I've had a look at the Wall o' Text, and I will say that there's another version of the story that does flesh out some of what you're thinking about, Talvi-- it was produced for a meeting the logs to which weren't posted. We should be resolving that oversight in reasonably short order. I went for a somewhat simpler setup for the current state-of-the-sphere than you did primarily to give gameplay options whilst still explaining the technological dichotomy. The flip side is that we have to work with Shane's ideas, and he had a couple of fun ones.

I will be reviewing it again in detail and looking over your edits. I would appreciate it if you would mark your edits in some way.
DarkSpartan
Lead Designer
 
Posts: 100
Joined: Mon Aug 12, 2013 10:45 pm

Re: The background, more in-depth

Postby Talvi » Tue Sep 24, 2013 9:44 pm

I haven't really made any changes to it yet. I've been more wondering what exactly I could do to make it work, and I didn't want to touch it until I had a sound solution. I don't like the idea of saying "we have FTL but only 16-bit computers 'just because'" at all, really, and I was trying to solve that.

I never meant to say or imply that what I posted should be the end product by any means - rather that it's just something to take into consideration.

edit - wrongu and I have come up with some new ideas related to the lore that you might be interested in hearing at some point.
Talvi
 
Posts: 61
Joined: Thu Sep 19, 2013 2:30 am

Re: The background, more in-depth

Postby DarkSpartan » Tue Sep 24, 2013 10:03 pm

Actually, I've never been a proponent of "just because," so I engineered a situation where the internet equivalent and all the hardware associated with it were fried by party or parties unknown (to the people it was done to, at any rate). There were a couple of ideas batted around at the time, and if I remember correctly, the general consensus was an AI either spontaneously generated by that network, or launched by the aliens that ran us off Earth.

Me, I'm okay with either, but I'm rooting for the aliens. Humans are jerks ;)

How did that saying go again? Oh, yeah.

"We poison our air and water to weed out the weak! We set off fission bombs in our only biosphere! We nailed our God to a stick! Don't fuck with Human Race!"
DarkSpartan
Lead Designer
 
Posts: 100
Joined: Mon Aug 12, 2013 10:45 pm

Re: The background, more in-depth

Postby Talvi » Tue Sep 24, 2013 10:22 pm

I'm gradually realizing that mrout may not have had as much clout as I was led to believe.

Wrongu pointed out that if people were capable of manufacturing 16-bit computers, it followed logically that 32-bit computers would be completed very quickly - after all, we progressed that far ourselves in a very short timespan. Thus, there would have to be some limiting factor keeping anyone from developing the technology farther - especially as it stands to reason that in a galaxy, someone, somewhere, would try to keep developing it. Even if it was wiped out, it wouldn't take more than a decade or two to get from 16-bit to 32-bit. (These are purely his thoughts, by the way, I'm just relaying them.)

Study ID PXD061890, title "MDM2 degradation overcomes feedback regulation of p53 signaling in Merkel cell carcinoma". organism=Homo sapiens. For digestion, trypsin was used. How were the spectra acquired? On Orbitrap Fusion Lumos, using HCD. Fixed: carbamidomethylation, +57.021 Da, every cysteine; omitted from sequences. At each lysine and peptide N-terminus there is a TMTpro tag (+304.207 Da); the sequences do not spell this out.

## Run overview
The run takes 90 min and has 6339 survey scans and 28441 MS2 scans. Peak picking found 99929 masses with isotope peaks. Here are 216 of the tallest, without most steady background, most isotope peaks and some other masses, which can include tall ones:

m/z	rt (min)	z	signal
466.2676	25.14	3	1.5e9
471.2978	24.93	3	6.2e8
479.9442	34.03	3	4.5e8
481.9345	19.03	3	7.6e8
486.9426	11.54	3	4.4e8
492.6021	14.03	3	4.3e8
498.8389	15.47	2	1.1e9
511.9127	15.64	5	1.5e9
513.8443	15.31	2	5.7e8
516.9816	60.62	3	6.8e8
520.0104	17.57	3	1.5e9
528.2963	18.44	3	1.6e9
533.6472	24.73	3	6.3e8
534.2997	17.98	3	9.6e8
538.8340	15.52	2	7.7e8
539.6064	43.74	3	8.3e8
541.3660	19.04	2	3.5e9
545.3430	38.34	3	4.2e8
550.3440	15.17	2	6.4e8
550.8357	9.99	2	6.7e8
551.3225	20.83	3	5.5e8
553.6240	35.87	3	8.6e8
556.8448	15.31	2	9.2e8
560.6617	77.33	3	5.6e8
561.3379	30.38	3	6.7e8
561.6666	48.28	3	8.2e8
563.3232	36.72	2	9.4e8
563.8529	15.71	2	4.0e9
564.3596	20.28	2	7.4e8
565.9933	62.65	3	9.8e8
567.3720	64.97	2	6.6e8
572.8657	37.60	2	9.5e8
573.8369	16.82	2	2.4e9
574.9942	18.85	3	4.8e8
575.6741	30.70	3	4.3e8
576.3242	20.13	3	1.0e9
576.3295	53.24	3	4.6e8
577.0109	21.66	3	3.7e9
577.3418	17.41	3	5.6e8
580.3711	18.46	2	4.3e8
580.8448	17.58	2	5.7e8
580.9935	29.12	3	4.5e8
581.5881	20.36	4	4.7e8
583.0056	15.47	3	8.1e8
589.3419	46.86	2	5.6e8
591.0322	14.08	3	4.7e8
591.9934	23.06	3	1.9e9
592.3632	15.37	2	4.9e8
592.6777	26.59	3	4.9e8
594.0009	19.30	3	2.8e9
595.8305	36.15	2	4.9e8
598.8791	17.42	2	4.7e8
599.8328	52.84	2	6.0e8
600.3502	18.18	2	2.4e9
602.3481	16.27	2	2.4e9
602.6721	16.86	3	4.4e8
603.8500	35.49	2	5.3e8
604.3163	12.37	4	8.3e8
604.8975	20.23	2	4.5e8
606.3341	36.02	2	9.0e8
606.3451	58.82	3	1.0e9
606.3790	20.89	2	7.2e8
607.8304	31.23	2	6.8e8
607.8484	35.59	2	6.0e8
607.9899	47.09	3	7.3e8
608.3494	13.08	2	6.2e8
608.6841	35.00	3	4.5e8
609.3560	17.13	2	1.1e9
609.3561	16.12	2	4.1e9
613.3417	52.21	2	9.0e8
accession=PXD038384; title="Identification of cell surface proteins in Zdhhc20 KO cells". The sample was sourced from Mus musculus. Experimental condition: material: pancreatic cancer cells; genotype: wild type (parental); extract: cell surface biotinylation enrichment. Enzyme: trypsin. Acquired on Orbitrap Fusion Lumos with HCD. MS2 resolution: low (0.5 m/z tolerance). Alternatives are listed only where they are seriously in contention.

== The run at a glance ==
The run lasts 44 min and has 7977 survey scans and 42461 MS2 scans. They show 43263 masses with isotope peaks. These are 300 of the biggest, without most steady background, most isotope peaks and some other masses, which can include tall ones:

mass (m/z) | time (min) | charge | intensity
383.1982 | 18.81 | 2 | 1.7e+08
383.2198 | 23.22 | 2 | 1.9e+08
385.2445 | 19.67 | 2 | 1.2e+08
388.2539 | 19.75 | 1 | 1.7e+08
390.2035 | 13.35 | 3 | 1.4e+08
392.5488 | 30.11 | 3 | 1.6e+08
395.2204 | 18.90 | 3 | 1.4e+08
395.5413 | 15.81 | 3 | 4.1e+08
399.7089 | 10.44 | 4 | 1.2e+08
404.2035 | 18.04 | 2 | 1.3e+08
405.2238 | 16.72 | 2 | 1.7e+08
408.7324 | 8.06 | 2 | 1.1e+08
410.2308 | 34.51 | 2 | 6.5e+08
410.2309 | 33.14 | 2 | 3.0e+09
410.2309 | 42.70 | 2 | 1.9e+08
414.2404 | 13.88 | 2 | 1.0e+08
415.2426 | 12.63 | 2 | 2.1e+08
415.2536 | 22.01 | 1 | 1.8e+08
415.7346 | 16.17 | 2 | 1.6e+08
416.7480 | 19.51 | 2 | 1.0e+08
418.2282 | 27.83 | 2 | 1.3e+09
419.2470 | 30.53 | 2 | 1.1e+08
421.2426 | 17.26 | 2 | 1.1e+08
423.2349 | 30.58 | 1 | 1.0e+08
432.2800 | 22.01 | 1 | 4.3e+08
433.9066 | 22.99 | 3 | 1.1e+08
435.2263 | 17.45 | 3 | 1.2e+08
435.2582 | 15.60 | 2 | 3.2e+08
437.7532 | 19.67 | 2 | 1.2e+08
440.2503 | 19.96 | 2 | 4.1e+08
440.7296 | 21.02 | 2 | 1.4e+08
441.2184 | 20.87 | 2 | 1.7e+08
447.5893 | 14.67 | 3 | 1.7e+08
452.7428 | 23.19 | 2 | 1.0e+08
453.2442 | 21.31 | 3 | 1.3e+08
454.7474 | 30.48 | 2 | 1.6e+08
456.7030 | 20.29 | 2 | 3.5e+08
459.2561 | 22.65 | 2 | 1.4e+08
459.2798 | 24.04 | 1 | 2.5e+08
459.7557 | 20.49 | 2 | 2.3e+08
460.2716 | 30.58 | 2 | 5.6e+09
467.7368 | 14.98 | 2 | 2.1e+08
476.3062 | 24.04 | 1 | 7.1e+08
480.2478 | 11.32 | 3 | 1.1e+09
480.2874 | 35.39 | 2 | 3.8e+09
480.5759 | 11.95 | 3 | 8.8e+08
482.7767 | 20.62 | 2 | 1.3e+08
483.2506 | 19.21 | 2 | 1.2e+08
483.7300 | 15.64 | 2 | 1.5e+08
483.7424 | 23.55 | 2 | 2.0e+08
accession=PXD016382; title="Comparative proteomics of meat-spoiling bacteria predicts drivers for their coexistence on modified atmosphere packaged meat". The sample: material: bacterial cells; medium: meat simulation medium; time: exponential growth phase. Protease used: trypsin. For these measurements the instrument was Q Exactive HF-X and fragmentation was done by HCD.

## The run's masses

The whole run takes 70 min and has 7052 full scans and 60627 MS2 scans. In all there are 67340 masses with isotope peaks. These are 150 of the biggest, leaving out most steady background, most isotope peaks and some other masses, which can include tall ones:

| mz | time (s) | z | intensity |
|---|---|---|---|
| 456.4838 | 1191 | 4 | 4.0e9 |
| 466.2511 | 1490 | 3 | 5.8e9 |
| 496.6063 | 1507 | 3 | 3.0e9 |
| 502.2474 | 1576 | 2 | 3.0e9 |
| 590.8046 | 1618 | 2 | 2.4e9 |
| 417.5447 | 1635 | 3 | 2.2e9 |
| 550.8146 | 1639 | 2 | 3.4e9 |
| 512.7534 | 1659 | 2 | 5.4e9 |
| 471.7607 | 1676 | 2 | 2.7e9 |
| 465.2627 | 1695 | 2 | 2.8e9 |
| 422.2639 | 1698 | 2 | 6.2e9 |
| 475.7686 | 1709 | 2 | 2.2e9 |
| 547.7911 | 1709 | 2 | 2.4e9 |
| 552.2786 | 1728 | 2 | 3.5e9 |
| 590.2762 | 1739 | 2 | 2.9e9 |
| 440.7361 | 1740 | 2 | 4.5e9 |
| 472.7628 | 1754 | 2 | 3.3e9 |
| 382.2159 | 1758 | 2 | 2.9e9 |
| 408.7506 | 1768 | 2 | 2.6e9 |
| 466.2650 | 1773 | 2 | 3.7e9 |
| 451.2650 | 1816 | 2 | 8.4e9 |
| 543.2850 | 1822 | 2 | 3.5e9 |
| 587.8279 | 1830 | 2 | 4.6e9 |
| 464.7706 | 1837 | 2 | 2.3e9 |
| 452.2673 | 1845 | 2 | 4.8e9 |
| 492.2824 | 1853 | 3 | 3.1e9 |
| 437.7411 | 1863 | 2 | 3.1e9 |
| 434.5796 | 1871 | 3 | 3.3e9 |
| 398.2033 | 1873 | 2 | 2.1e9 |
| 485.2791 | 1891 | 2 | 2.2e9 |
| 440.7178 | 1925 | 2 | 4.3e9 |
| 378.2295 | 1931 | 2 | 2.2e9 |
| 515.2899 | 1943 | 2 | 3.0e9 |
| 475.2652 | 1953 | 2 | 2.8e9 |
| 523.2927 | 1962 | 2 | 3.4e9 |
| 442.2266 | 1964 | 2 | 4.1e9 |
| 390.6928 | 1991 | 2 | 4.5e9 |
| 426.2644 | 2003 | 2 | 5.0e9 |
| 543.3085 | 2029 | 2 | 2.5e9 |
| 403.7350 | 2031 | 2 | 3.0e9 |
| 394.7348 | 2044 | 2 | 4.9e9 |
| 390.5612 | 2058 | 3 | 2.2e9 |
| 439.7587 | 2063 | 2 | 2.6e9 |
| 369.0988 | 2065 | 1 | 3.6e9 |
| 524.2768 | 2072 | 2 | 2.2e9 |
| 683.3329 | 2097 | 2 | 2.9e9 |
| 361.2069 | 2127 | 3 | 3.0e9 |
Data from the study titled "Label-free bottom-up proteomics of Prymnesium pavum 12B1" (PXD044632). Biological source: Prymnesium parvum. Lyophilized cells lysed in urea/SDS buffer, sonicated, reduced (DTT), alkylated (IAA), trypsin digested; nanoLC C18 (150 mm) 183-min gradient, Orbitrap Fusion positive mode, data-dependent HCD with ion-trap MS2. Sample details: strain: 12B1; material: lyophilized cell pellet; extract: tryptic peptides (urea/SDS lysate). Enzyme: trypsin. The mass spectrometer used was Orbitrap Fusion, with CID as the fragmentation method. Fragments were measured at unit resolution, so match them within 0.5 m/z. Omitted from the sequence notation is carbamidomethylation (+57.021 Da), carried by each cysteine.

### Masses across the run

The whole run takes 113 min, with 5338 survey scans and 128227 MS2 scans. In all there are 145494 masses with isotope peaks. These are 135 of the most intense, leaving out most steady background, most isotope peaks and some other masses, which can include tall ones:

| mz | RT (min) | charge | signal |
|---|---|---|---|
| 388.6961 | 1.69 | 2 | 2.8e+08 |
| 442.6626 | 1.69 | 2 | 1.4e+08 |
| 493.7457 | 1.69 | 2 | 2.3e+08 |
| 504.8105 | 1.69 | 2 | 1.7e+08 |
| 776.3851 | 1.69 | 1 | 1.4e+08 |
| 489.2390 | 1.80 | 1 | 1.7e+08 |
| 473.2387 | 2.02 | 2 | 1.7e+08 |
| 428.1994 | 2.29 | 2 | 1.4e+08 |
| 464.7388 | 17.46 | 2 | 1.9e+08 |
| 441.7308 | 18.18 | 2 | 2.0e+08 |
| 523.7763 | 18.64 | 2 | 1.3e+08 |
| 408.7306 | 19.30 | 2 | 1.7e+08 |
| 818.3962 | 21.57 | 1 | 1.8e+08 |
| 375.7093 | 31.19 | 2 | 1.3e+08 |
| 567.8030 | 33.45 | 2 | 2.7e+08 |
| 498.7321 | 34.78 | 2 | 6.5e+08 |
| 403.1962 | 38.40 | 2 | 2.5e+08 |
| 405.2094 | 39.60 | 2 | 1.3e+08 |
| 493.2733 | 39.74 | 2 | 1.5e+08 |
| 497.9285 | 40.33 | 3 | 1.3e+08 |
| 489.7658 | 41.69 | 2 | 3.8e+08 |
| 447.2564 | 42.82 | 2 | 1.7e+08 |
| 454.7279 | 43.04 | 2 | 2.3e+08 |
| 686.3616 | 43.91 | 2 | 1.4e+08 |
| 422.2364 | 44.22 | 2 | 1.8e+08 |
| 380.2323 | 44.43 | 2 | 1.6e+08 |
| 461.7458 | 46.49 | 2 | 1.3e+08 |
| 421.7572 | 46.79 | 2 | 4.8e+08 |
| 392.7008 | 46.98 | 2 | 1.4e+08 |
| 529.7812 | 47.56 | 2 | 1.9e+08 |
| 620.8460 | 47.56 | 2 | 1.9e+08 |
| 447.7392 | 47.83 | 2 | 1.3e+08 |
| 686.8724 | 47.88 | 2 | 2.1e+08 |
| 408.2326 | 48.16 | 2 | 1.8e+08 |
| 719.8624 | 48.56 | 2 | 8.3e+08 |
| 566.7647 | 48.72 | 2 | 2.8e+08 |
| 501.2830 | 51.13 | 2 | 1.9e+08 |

As to the reason, we came up with, among other ideas, the idea that humanity was in a separate galaxy because they were fleeing an AI in the milky way, and thus unwilling to build advanced CPUs. The point of first colonization would be your "core worlds", with everything branching off of that. It's a different theme, though.
Talvi
 
Posts: 61
Joined: Thu Sep 19, 2013 2:30 am

Re: The background, more in-depth

Postby DarkSpartan » Tue Sep 24, 2013 10:26 pm

I was looking at another area of the Milky Way, myself. Put a few tens of thousands of light-years between us and Earth, make it untenable to try and get it back (the aliens are still there), and after an amazingly short time humanity will stop thinking of it as "home."

The very word passes into legend, and in a few centuries people hear about it and can go looking for it on the level of the Crusaders went hunting the Holy Grail.

Edit: Also note that the current storyline picks up at least a few centuries after the event I was talking about above: It's taken all of that time to get technology back to the point where 16-bit CPUs can even be made. If we feel the urge, the technology can advance over the course of the game as salvagers bring back the original tech from the Periphery and Frontier. All of the FTL computers we have to hand are either salvaged from ships that were disabled when their 'net went tits-up, or located on the various colonies, and are controlled by the DCPU as an interface device.

At least, that's what I had running around in my little brain: The core story being that of clawing our way out of the crapsack and into a more hopeful sort of future.
DarkSpartan
Lead Designer
 
Posts: 100
Joined: Mon Aug 12, 2013 10:45 pm

Next

Return to Writing

Who is online

Users browsing this forum: No registered users and 1 guest

cron